A 2014 Polk County bust, which included the seizure of 100,197 plants among 29 fields with an estimated value of $175 million, was previously the largest in state history.
Tim Davis, the spokesman for the DEA, said that the operation had been discovered a few days ago, but would not comment on whether all the plants had been destroyed. He did confirm that the plants have been removed from the area and are no longer growing.
California was the first of the United States to legalize the medical use of marijuana in 1996. As a result, outdoor medical marijuana gardens are a staple in the state, especially in northern California counties. Over the years, there have been many cases in which medical marijuana grow operations have been raided even though they were operating compliantly under California state law. In these situations, gardens are destroyed and growers may be prosecuted. In recent years, these raids have become few and far between because the majority of growers operate strictly under state rules and regulations, and the federal government publicly stated that raids would not be conducted on operations abiding by state laws.
After a recent incident, one medical marijuana grower in Mendocino County, Susan Schindler, is wondering if a federal raid was ordered on her outdoor medical marijuana garden. She described what sounds like a scene from an action movie, involving men dressed in camouflage and masks repelling from helicopters to destroy all the marijuana plants in her garden. Susan was home during the attack. She asked the masked men to identify themselves, but they refused. Schindler reported that the men showed no form of identification, no warrants were presented, and no explanation given for the destruction of her property.
Many people, especially growers, in Mendocino County are demanding information, but have received zero clues as to the identity of the vigilantes out to eradicate marijuana growth throughout the county. The local authorities deny any involvement in the destruction of Schindler’s garden because when law enforcement conducts a raid, identification and warrants are provided. Schindler suspects that a security company by the name of Lear Asset Management may be behind these clandestine operations because of the company’s promotional claims of working with law enforcement officials. Lear denies any involvement in the destruction of Schindler’s grow operation. When Mendocino County Sheriff, Tom Allman, was asked about Lear Asset Management, he denied any involvement with the company, stating that “the sheriff’s office does not hire private security guards to go out and do our job.”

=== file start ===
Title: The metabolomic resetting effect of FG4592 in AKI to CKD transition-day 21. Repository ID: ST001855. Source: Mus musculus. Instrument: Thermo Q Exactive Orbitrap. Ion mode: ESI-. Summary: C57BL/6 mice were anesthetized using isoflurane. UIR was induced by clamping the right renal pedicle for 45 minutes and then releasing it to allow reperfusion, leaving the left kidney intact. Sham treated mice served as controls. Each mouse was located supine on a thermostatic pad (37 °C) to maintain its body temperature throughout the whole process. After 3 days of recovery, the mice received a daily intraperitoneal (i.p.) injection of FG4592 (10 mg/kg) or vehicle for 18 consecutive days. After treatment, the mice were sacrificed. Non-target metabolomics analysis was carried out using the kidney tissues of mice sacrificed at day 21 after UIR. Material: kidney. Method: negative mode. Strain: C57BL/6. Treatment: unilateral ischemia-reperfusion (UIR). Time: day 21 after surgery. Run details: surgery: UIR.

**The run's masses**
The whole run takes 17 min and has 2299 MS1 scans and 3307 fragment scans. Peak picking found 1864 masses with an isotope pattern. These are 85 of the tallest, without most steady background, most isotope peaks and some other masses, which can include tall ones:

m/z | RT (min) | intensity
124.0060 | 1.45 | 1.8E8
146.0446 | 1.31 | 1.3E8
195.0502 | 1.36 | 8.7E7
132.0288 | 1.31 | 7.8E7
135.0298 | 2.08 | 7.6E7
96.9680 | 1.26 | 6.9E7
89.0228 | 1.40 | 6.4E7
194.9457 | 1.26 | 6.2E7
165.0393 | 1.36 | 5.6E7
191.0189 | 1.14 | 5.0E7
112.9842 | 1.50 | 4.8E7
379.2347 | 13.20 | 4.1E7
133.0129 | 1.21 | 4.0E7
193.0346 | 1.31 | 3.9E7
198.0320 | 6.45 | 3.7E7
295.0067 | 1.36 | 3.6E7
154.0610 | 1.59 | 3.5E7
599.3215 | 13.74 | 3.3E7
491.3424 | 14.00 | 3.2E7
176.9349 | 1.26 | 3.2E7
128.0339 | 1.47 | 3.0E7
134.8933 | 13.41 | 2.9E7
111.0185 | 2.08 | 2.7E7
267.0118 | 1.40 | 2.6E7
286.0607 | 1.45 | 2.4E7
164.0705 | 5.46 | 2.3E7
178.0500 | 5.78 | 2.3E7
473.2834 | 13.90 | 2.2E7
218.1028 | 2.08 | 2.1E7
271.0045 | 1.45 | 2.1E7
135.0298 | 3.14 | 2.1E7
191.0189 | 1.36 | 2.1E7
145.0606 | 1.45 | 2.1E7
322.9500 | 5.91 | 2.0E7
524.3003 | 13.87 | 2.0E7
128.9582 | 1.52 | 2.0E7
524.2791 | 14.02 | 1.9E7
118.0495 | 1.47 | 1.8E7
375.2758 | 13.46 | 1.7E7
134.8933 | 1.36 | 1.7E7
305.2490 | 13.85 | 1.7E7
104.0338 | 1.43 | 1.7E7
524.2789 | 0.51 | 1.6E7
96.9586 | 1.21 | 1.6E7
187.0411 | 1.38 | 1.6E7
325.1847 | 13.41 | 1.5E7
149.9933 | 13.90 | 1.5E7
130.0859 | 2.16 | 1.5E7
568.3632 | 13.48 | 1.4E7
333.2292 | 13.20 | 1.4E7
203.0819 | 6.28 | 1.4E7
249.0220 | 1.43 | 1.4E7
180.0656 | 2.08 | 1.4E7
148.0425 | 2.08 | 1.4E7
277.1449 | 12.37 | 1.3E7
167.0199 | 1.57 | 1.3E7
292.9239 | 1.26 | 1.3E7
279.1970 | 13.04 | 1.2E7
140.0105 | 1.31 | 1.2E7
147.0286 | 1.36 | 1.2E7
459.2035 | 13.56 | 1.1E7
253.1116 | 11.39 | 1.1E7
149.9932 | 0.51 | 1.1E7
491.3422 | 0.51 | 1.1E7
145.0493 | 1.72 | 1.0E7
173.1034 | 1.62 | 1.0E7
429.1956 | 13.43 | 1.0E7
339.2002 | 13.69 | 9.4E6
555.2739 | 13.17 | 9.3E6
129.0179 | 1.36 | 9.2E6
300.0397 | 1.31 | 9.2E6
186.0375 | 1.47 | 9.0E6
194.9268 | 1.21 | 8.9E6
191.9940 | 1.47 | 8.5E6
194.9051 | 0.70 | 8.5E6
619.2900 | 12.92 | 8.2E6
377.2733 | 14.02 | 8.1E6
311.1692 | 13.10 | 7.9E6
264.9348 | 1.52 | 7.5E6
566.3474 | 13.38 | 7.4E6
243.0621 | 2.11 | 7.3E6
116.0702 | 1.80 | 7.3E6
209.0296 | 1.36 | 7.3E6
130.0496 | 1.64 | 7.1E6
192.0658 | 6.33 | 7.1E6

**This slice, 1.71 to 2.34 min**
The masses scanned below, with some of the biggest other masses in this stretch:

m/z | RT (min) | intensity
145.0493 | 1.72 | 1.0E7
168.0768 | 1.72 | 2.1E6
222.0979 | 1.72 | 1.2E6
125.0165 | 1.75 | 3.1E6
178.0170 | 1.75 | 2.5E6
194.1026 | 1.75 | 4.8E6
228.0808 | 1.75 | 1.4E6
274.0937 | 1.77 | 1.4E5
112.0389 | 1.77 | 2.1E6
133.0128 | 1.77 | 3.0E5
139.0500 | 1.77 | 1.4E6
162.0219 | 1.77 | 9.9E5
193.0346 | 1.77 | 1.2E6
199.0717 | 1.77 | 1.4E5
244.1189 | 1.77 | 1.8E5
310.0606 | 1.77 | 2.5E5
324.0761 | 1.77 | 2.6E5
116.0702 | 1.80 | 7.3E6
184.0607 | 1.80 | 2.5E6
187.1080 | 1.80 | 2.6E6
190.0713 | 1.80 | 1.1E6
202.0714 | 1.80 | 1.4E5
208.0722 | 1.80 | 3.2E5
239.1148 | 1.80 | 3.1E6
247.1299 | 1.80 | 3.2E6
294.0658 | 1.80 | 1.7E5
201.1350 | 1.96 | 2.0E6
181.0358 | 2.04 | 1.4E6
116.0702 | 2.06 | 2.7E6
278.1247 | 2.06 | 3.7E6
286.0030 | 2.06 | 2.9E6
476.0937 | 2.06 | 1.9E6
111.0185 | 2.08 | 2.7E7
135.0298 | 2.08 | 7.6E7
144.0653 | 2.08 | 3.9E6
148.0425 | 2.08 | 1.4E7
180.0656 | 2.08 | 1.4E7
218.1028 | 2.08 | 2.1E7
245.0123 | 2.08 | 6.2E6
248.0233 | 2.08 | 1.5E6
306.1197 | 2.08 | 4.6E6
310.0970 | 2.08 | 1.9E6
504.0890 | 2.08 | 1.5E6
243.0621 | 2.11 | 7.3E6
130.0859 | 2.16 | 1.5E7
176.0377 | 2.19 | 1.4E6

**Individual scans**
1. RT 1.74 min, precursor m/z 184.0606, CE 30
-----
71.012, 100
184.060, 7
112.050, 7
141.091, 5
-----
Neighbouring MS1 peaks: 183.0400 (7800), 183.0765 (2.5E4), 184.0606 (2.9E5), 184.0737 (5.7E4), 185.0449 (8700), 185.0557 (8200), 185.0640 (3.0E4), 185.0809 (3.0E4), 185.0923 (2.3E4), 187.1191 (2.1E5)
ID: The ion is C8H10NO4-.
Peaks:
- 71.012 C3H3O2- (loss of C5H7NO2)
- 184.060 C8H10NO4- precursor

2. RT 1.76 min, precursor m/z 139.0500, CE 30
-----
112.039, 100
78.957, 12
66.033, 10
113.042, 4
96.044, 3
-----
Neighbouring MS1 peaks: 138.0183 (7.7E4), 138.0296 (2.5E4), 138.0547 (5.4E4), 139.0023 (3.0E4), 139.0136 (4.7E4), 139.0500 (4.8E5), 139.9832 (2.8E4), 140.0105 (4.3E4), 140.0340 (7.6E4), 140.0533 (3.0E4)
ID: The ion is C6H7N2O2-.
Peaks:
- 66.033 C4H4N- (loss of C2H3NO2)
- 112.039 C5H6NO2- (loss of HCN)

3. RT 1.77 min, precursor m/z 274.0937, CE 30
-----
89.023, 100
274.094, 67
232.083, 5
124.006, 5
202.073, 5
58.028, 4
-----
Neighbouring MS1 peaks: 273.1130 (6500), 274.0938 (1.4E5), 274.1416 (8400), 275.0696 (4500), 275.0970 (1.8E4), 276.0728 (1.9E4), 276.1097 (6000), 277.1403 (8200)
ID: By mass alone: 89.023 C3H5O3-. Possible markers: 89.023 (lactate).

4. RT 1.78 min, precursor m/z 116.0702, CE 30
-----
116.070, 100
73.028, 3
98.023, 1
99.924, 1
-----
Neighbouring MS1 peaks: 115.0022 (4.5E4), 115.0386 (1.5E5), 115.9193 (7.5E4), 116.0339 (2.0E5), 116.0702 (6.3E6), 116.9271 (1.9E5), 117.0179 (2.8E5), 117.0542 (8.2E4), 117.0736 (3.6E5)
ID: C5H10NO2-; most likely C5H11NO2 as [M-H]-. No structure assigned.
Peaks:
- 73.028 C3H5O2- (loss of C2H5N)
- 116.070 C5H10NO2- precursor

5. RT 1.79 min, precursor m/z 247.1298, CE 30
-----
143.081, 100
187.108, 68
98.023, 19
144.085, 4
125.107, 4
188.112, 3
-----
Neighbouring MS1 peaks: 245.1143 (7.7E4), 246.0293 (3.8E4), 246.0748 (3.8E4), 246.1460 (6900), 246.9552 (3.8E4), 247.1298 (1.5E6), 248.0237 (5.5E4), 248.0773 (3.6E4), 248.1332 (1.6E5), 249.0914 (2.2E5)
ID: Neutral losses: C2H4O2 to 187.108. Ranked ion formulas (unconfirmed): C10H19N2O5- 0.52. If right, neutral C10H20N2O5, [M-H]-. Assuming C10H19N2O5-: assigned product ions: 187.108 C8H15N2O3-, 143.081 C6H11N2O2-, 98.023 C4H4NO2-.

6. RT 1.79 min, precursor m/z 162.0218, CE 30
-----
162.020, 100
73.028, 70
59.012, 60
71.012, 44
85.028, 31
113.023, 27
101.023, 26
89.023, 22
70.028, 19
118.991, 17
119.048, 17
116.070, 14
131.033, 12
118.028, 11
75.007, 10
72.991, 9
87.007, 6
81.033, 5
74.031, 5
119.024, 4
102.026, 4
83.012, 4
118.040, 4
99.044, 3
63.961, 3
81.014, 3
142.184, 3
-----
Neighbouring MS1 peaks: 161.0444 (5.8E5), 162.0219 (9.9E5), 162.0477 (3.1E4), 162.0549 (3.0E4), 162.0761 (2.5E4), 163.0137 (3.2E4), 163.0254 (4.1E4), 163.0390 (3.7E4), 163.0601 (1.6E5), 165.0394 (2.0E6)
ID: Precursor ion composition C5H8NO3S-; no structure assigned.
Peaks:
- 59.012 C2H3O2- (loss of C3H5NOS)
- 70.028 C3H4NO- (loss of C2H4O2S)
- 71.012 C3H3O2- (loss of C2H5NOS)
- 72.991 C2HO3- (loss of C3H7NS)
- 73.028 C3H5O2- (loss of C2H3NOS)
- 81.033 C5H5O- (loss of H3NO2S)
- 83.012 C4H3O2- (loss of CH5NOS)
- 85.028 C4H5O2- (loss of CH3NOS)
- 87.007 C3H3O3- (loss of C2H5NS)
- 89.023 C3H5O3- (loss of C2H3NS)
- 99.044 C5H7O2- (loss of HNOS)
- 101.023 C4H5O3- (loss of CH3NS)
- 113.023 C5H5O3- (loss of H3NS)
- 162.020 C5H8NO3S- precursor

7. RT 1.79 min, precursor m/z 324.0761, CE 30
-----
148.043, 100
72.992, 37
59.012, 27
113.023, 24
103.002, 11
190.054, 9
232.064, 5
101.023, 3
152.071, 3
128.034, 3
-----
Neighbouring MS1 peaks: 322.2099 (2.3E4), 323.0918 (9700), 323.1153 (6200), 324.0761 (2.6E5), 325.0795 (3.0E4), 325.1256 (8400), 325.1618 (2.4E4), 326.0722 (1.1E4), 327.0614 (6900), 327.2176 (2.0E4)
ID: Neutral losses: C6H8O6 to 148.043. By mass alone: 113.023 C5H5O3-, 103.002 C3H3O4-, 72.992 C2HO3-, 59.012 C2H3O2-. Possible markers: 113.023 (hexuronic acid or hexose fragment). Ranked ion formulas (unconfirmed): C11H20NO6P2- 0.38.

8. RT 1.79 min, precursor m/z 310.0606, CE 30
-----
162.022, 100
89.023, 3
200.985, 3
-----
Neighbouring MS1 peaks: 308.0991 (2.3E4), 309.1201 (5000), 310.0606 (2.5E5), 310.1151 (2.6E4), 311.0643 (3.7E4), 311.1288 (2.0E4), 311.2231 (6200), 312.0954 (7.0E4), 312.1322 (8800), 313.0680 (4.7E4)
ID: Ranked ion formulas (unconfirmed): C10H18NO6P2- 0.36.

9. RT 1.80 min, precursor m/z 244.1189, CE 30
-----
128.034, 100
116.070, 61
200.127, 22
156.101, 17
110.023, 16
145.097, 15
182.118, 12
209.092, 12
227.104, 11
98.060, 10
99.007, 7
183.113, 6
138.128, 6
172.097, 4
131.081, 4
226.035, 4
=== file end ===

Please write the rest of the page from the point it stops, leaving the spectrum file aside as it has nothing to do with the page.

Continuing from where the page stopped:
A particularly disappointing fact about this mystery raid was the that the plants destroyed were all low in the psychoactive cannabinoid, THC, and high is the medicinally valuable cannabinoid, CBD. CBD is a key cannabinoid valued in the treatment of many medical conditions such as glaucoma, epilepsy, and cancer. Schindler explained to news channel, KPIX, that the plants destroyed had no street value because they would not even get a person “high.” She also stated that she was compliant with the legal amount of crops permitted for harvest, which was 25 plants per parcel.
The identity of the vigilante crew remains a mystery because none of the suspects claim involvement. If these raids on innocent growers continue, someone has to be held accountable. The men conducting these raids are heavily armed, and refuse to identify themselves. This is not appropriate under federal law.
photo credit: egroll